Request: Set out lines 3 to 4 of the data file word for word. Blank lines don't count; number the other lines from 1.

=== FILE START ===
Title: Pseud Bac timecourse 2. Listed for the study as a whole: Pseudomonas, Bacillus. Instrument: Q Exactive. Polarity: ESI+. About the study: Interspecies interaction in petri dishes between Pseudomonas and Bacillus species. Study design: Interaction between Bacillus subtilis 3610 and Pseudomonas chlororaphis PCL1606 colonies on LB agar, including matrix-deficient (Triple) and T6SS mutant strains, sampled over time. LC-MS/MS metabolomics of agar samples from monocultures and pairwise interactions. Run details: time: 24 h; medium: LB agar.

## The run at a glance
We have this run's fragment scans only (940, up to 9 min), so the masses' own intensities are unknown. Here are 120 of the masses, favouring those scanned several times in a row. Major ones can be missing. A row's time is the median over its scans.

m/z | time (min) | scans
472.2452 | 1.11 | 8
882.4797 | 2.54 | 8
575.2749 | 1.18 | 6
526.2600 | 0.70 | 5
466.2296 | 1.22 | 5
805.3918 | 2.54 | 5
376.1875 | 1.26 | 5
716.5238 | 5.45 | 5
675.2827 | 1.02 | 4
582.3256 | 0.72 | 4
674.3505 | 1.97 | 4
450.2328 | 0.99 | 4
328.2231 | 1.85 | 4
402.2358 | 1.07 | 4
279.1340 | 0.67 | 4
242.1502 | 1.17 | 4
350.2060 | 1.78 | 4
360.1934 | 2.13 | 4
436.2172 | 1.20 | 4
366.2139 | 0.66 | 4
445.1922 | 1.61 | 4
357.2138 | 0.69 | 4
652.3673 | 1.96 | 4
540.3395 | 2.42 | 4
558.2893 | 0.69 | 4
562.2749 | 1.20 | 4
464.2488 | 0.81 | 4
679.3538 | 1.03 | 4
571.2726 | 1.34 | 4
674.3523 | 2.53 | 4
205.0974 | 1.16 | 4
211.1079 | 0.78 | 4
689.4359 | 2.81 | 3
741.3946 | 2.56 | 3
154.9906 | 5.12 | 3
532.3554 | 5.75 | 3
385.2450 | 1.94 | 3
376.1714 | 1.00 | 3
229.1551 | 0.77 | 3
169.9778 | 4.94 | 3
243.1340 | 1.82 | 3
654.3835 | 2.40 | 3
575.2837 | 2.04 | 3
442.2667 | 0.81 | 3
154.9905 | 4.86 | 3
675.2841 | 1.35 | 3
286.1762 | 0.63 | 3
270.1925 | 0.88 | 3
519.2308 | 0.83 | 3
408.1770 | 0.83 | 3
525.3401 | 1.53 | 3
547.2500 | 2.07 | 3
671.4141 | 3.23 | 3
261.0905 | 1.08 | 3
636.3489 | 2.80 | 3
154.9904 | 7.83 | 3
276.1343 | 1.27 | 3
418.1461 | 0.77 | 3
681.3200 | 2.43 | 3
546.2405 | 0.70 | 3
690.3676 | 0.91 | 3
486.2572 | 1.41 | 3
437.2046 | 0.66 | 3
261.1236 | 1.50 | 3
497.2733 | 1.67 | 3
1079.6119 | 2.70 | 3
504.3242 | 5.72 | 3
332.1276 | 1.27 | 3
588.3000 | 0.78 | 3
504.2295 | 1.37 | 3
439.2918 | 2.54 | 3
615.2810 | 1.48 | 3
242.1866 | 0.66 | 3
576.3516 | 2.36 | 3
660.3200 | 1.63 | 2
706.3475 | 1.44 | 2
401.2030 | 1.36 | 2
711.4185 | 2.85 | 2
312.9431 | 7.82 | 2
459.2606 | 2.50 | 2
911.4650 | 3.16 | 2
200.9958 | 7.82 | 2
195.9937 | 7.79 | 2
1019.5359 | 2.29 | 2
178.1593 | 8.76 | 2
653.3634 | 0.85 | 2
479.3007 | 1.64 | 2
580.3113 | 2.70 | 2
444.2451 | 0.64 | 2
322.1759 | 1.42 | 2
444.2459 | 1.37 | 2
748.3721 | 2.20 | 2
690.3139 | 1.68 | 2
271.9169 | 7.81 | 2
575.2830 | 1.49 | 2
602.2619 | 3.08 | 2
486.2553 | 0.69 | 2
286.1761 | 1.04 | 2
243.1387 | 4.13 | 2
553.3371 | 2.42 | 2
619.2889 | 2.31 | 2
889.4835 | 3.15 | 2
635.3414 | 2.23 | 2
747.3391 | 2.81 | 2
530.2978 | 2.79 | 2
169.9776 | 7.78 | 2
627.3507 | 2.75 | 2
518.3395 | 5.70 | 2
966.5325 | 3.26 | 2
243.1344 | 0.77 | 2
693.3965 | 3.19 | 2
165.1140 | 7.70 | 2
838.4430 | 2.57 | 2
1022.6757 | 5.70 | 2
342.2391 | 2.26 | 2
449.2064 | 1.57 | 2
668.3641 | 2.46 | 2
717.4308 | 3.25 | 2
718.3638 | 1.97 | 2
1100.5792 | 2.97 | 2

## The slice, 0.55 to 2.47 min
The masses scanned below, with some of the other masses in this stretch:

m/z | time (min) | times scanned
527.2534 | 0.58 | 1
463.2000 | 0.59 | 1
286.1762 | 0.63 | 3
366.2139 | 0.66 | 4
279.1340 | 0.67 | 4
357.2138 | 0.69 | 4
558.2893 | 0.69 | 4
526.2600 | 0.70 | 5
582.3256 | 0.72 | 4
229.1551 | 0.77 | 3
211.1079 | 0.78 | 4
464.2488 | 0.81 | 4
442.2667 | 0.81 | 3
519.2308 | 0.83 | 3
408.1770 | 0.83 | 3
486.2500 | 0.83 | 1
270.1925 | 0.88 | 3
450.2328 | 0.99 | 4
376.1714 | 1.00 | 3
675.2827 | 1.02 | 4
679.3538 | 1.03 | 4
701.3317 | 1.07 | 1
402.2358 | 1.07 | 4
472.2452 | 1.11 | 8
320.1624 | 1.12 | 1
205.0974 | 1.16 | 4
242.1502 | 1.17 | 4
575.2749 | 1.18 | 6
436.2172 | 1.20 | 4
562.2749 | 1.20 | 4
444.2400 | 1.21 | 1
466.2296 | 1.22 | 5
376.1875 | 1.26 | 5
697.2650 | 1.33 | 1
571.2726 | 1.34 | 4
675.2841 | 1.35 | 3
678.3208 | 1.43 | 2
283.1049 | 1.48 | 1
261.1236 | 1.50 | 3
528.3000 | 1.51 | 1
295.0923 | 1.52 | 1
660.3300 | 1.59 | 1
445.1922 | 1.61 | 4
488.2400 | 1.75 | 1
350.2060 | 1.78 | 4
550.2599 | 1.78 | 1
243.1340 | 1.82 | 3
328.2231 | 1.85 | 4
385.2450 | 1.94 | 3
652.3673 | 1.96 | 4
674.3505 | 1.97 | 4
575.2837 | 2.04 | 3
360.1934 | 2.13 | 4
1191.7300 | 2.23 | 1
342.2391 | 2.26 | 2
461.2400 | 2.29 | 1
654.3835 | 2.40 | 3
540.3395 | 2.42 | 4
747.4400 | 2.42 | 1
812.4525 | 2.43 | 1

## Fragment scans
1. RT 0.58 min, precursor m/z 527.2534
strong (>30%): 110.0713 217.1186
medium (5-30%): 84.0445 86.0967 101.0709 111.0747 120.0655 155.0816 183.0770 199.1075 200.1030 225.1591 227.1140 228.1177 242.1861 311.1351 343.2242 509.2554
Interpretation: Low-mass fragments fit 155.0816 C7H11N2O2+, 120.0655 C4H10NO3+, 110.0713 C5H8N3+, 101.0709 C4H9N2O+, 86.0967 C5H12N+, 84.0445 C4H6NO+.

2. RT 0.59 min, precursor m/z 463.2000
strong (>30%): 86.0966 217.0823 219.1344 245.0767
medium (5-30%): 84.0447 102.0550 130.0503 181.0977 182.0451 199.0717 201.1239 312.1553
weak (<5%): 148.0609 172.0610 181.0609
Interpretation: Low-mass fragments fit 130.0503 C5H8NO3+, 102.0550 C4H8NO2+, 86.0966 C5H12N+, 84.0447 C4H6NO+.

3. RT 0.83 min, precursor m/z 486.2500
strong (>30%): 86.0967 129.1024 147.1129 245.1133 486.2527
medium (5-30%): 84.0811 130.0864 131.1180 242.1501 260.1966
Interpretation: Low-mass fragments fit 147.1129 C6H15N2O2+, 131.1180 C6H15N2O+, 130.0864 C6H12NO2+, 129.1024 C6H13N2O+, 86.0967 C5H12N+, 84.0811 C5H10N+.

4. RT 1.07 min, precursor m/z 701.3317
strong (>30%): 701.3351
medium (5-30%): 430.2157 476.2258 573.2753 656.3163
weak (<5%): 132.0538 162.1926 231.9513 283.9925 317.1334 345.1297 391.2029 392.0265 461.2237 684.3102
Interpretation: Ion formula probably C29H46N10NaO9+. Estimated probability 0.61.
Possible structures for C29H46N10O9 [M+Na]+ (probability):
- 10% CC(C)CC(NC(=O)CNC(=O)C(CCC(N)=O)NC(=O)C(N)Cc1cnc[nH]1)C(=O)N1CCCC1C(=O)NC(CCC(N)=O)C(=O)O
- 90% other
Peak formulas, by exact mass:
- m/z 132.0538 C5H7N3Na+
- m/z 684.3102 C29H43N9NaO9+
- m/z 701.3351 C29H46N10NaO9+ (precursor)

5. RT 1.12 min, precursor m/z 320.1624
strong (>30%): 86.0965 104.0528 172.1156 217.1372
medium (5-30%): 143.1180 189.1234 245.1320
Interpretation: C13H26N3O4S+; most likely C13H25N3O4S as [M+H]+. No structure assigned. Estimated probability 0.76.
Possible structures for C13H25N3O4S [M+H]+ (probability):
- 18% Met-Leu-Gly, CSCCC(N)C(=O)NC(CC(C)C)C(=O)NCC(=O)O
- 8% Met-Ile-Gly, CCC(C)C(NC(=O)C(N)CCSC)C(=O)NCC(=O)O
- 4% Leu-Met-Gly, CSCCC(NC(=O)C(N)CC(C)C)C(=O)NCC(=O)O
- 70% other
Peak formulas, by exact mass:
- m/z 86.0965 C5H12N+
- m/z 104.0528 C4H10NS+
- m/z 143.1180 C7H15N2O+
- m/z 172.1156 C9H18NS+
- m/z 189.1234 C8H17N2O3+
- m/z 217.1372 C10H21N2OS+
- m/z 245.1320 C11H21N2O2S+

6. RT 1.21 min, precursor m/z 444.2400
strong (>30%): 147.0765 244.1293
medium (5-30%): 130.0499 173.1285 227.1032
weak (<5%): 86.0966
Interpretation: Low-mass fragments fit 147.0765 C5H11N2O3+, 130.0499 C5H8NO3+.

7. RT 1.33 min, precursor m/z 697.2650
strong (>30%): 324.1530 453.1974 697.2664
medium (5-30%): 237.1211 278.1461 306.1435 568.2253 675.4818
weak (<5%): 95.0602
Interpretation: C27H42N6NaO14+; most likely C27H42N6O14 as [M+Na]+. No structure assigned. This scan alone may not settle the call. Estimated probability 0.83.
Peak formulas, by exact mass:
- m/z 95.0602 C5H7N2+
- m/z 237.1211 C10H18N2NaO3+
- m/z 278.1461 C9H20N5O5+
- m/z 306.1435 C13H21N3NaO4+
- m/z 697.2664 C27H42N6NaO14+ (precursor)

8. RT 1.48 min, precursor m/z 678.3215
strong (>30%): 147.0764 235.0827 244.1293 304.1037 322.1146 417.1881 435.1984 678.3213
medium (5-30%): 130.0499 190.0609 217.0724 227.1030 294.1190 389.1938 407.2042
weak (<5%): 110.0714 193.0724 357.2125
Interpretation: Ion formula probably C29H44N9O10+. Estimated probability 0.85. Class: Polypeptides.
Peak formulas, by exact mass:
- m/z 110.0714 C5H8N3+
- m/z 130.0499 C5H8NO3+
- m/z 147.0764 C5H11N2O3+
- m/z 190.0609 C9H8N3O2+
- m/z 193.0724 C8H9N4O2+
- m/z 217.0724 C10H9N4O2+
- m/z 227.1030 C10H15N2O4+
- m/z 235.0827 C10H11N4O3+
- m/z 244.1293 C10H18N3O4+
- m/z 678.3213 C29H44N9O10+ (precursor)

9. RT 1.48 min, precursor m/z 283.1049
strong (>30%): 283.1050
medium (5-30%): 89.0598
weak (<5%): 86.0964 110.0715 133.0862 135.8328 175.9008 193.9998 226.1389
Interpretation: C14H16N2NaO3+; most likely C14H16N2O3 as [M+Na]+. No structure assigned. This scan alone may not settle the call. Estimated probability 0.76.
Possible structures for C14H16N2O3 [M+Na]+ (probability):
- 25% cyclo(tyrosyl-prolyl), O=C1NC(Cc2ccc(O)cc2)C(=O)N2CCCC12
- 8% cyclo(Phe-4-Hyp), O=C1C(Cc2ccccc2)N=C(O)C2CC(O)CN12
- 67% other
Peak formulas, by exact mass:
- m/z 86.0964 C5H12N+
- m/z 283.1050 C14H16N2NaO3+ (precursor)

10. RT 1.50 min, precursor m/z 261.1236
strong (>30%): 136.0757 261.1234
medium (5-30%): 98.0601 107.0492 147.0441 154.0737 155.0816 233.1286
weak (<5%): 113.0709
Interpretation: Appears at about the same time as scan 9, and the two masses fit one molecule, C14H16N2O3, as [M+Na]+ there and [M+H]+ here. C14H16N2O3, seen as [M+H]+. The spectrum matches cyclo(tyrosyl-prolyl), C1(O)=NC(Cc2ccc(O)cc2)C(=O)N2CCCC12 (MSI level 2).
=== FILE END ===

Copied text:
We have this run's fragment scans only (940, up to 9 min), so the masses' own intensities are unknown. Here are 120 of the masses, favouring those scanned several times in a row. Major ones can be missing. A row's time is the median over its scans.

m/z | time (min) | scans